In the last week someone has been fiddling with my life to teach me the 90:10 Ratio, a rule I wouldn't otherwise subscribe to.
It started a few days ago when I was listening to a podcast on writing. The presenter was talking about drafting, and the need to overdraft and then cut back. I am, in general, happy with this rule. Stephen King says a second draft should be your first draft minus 10%. That's the sort of thing I'm talking about. You write a bit extra, then pare out the unnecessary words.
This is not what they were talking about. They mentioned Hemmingway. His basic approach was this (please excuse the language):
“I write one page of masterpiece to ninety-one pages of shit. I try to put the shit in the wastebasket.”They were talking about writing so much you could throw 90% out and keep the good 10% (or about 1% in Hemmingway's case). That just seemed ridiculous to me. While I'm all for writing as training, the thought of having to write even 180,000 words to pare down to 90,000, a 2:1 ratio, seems too much.
Then I was reading Story by Robert McKee (which, if you were wondering, is really good. Highly recommended, even if you only want to write novels). McKee argues:
'If your finished screenplay contains every scene you've ever written, if you've never thrown an idea away, if your rewriting is little more than tinkering with dialogue, your work will almost certainly fail. No matter our talent, we all know in the midnight of our souls that 90 percent of what we do is less than our best. If, however, research inspires a pace of ten to one, even twenty to one, and if you then make brilliant choices to find that 10 percent of excellence and burn the rest, every scene will fascinate and the world will sit in awe of your genius.'
Admit it, don't you want the world to sit in awe of your genius?
Why does this 90:10 keep coming up? What's wrong with just editing 10% of it? What about the inspiration that's gone into that scene?
According to McKee, 'more often than not, inspiration is the first idea picked off the top of your head, and sitting on top of your head is every film you've ever seen, every novel you've ever read, offering cliches to pluck.' So he suggests that once you get an idea for a scene, you should then sketch out a list of five, ten fifteen different versions of that scene.
I find this idea a bit scary and overwhelming. Not only do you want me to write a novel, but you actually want me to write about ten novels and then perfect it into one?
Deep breaths, deep breaths.
But, on the other hand, it is liberating. When I'm drafting, it doesn't matter if 90% of what I write is crap. I just have to keep going and I'll be able to cut out all the stuff that isn't good later. It's by trying to write 100% perfectly every session that I get caught up. If I only need a success rate of 10% to be up there with Hemmingway, then I think I can do that. (Though don't be surprised if I start bring out novellas!)
The challenge now is to spend the time editing it down to that 10%. I have the growing fear that I may not have edited After The Winter as much as I should have. While a lot of people love it, I've also received the feedback that in parts it's slow and the language a bit flowery. My poor little criticism sensitive writer's soul wants to pull it off the shelves and hide it away forever. But, instead, I'm going to take my lesson learnt and see if the next book can be better. And the one after that. And maybe one day I will come back and do a second edition of ATW with all that I've learnt. But for now I feel I need to keep moving forward. (That is the one problem with self-publishing, very few people are brave enough to tell you you should hold it back just a bit longer. And even if they did, you often don't listen. Sorry Mum and Anna!).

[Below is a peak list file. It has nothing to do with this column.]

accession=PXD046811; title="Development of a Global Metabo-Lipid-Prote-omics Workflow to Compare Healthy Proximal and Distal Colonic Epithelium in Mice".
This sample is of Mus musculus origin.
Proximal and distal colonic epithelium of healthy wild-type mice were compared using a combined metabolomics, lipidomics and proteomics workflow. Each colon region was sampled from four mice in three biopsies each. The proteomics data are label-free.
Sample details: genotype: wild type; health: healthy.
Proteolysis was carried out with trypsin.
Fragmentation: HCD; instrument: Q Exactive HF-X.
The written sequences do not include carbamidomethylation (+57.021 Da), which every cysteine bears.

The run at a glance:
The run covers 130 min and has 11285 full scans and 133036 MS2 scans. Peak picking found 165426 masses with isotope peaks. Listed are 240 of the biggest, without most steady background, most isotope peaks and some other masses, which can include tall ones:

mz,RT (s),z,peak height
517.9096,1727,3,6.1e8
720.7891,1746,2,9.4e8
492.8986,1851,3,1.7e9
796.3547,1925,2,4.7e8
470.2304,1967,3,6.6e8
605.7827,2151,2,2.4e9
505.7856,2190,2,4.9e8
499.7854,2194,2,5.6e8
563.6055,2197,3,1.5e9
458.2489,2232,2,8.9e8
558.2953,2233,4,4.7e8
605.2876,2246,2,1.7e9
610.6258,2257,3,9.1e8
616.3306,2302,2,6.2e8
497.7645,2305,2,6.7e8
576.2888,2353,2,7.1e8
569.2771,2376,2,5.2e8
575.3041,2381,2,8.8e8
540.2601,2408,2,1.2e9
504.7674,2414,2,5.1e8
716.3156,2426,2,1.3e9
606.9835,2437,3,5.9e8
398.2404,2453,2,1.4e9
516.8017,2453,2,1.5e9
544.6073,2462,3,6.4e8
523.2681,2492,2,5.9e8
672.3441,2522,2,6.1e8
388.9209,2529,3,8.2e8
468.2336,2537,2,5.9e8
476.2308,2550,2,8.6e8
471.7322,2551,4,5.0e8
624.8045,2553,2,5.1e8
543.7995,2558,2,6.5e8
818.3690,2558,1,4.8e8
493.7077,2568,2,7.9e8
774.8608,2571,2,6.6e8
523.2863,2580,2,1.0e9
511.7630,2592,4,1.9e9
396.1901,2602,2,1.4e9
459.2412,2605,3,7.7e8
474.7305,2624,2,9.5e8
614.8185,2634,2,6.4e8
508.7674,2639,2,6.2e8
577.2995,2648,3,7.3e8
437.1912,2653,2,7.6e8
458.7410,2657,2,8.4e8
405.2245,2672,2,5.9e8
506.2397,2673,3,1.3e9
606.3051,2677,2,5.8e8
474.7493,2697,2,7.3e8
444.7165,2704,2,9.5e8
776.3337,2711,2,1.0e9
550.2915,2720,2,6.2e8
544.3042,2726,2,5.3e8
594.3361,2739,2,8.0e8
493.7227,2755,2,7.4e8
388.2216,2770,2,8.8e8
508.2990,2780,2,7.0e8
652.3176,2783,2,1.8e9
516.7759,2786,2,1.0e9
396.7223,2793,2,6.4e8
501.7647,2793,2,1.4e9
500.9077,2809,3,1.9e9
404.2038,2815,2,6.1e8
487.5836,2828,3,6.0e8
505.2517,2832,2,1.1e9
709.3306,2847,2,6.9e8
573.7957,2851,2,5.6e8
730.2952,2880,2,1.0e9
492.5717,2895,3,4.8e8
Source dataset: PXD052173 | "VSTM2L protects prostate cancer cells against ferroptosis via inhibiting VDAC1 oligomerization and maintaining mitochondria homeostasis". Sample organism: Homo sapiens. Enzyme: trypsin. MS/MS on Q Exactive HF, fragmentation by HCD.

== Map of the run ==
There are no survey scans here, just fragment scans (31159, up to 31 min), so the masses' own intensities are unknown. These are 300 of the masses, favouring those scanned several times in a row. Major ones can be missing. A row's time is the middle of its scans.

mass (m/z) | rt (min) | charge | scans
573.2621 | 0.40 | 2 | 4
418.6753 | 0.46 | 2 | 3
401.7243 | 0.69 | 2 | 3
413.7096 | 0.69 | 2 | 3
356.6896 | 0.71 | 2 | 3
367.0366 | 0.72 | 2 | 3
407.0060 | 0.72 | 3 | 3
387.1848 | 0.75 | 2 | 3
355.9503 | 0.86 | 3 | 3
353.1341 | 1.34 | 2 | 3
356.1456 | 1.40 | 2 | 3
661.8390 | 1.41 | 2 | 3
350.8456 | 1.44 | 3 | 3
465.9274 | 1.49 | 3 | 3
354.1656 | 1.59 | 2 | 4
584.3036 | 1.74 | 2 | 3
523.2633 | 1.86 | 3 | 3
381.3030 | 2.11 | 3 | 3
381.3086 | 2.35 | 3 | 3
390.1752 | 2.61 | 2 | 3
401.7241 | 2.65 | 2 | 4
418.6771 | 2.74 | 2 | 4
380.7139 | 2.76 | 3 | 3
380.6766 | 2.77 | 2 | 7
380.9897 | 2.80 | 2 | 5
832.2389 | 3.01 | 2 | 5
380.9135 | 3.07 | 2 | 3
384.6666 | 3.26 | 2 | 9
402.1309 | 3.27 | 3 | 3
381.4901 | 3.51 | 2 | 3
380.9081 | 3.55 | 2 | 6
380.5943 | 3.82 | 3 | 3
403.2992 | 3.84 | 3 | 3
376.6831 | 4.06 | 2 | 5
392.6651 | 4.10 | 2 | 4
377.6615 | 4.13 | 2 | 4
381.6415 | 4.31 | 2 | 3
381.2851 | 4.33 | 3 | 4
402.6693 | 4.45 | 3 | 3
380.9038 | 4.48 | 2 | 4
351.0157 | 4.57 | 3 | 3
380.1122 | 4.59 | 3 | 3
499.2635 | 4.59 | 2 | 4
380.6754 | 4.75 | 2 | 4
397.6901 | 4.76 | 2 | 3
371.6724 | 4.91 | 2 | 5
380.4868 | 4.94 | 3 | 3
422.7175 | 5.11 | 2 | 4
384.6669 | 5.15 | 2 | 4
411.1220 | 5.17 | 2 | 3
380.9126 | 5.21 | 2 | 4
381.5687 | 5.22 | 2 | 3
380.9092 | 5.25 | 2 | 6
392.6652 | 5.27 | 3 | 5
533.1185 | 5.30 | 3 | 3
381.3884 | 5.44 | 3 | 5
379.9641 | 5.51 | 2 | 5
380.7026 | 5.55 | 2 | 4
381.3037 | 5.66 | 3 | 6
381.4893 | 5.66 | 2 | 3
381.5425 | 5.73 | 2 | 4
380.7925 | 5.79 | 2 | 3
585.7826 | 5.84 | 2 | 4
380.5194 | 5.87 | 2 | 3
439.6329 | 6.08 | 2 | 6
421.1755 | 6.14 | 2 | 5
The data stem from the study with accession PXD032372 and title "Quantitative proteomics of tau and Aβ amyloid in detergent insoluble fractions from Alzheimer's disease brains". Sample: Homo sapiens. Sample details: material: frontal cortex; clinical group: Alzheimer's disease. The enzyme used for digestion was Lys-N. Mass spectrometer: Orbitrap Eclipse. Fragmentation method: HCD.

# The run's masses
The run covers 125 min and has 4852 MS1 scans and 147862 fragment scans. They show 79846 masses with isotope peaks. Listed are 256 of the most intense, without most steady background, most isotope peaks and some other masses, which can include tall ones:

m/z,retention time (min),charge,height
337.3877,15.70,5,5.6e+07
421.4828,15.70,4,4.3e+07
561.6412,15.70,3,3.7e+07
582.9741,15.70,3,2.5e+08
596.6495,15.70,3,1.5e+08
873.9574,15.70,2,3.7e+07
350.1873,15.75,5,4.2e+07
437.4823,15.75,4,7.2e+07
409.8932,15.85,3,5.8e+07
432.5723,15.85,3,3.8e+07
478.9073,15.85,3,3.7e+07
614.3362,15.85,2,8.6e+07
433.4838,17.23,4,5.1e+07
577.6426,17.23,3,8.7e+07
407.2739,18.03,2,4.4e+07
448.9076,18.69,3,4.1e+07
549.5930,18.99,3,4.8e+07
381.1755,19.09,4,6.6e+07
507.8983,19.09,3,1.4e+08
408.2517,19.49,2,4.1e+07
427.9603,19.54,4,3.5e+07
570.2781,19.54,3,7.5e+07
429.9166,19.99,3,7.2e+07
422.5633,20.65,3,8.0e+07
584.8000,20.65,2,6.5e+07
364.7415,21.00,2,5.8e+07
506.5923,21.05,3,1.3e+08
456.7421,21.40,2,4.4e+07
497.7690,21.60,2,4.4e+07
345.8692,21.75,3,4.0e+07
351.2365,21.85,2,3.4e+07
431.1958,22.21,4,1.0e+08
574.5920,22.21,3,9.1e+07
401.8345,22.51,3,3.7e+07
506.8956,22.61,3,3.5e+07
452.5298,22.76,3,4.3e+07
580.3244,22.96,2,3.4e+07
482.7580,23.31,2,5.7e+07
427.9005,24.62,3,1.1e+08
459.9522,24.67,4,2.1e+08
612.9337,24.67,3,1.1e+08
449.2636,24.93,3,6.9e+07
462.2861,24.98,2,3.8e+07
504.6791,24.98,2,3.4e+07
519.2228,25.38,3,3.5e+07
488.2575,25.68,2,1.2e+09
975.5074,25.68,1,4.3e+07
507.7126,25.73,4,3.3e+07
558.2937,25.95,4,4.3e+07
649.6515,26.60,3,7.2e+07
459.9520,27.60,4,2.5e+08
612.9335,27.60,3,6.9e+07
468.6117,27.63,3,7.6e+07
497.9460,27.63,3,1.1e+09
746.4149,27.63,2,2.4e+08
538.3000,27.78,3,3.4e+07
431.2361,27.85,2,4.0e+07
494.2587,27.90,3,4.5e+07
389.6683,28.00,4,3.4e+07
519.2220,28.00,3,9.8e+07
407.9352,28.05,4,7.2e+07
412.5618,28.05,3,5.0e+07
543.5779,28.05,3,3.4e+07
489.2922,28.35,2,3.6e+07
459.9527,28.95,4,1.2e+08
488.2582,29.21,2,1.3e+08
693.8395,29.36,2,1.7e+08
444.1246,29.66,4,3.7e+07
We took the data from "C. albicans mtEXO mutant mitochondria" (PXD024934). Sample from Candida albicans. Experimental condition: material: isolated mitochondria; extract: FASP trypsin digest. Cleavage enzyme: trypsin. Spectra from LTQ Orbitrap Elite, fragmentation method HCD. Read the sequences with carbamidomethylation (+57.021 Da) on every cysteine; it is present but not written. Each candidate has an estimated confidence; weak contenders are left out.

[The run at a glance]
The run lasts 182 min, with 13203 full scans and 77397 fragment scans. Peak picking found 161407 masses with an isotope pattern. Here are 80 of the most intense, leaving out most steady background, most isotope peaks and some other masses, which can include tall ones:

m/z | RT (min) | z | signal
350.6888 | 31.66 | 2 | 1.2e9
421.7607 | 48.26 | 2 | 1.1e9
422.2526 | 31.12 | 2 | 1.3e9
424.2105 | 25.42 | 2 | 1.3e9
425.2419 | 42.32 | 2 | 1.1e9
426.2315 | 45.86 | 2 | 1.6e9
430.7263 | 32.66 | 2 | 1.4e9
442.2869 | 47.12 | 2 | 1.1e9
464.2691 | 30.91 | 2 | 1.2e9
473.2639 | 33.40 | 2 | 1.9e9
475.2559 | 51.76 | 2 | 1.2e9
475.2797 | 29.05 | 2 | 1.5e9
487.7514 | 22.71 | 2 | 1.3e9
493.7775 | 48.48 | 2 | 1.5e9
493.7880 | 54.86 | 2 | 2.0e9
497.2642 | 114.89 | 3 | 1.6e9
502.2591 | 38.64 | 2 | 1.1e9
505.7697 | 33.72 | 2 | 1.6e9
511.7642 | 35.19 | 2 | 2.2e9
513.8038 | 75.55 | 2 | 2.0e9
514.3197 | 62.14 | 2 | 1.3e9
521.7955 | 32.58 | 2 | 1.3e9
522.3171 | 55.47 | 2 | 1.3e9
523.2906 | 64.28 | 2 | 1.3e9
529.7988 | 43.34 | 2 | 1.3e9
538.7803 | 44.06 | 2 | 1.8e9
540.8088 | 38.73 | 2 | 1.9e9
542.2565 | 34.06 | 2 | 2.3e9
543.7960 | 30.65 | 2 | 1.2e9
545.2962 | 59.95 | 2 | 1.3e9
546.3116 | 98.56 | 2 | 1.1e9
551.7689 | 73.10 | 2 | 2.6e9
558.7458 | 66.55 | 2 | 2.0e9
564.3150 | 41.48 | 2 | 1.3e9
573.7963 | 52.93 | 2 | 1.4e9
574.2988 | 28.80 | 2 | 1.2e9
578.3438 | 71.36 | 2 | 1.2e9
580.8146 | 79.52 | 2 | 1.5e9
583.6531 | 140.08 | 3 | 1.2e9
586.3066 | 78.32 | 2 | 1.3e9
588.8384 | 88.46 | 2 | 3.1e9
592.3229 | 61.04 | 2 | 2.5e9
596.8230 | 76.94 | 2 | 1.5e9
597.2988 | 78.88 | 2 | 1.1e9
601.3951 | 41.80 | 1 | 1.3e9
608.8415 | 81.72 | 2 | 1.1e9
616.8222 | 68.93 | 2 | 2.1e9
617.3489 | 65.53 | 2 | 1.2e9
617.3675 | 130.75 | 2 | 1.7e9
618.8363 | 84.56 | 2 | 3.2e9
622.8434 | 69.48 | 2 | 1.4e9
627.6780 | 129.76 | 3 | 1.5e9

So, I'm not sure I will go as far as the 91 to 1 or even 90 to 10 ratio just yet, but for Virtually Ideal I'm drafting out 14 episodes. I then plan to try and pare it back to 10 episodes, and then 7. I am going to overwrite to give myself more room to play, more ideas to choose from, and less cliches to get stuck in.
There are just three weeks left in June. My overambitious goal is to get all 14 episodes drafted by the end. I'm currently working on episode 8, so just over halfway. And I have no idea what's actually going to happen. I think I know which guy she's going to get in the end, but one of them keeps surprising me when I try to write him out. Also, her mother has just announced there is another big family secret, I just wish someone had told me this!
So for this week, I'm aiming towards 5,000 words a day and an episode every 3 days. Wish me luck. (Yes, I do still have full time work, and it's the end of the term so everyone is tired and grumpy. But if I can make it through to the 27th of June, then I get three weeks holidays, though I have writing plans for July as well).
After July I'm going into editing mode again. I think.
I'm currently ahead in my reading challenge, but still working through The Aeneid and also Story. Though, while I read Story, I keep getting great ideas to put into Bootcamp, so that slows down the reading process a bit. But I'll hopefully finish one of these in the next week.
So, what's your genius to trash ratio?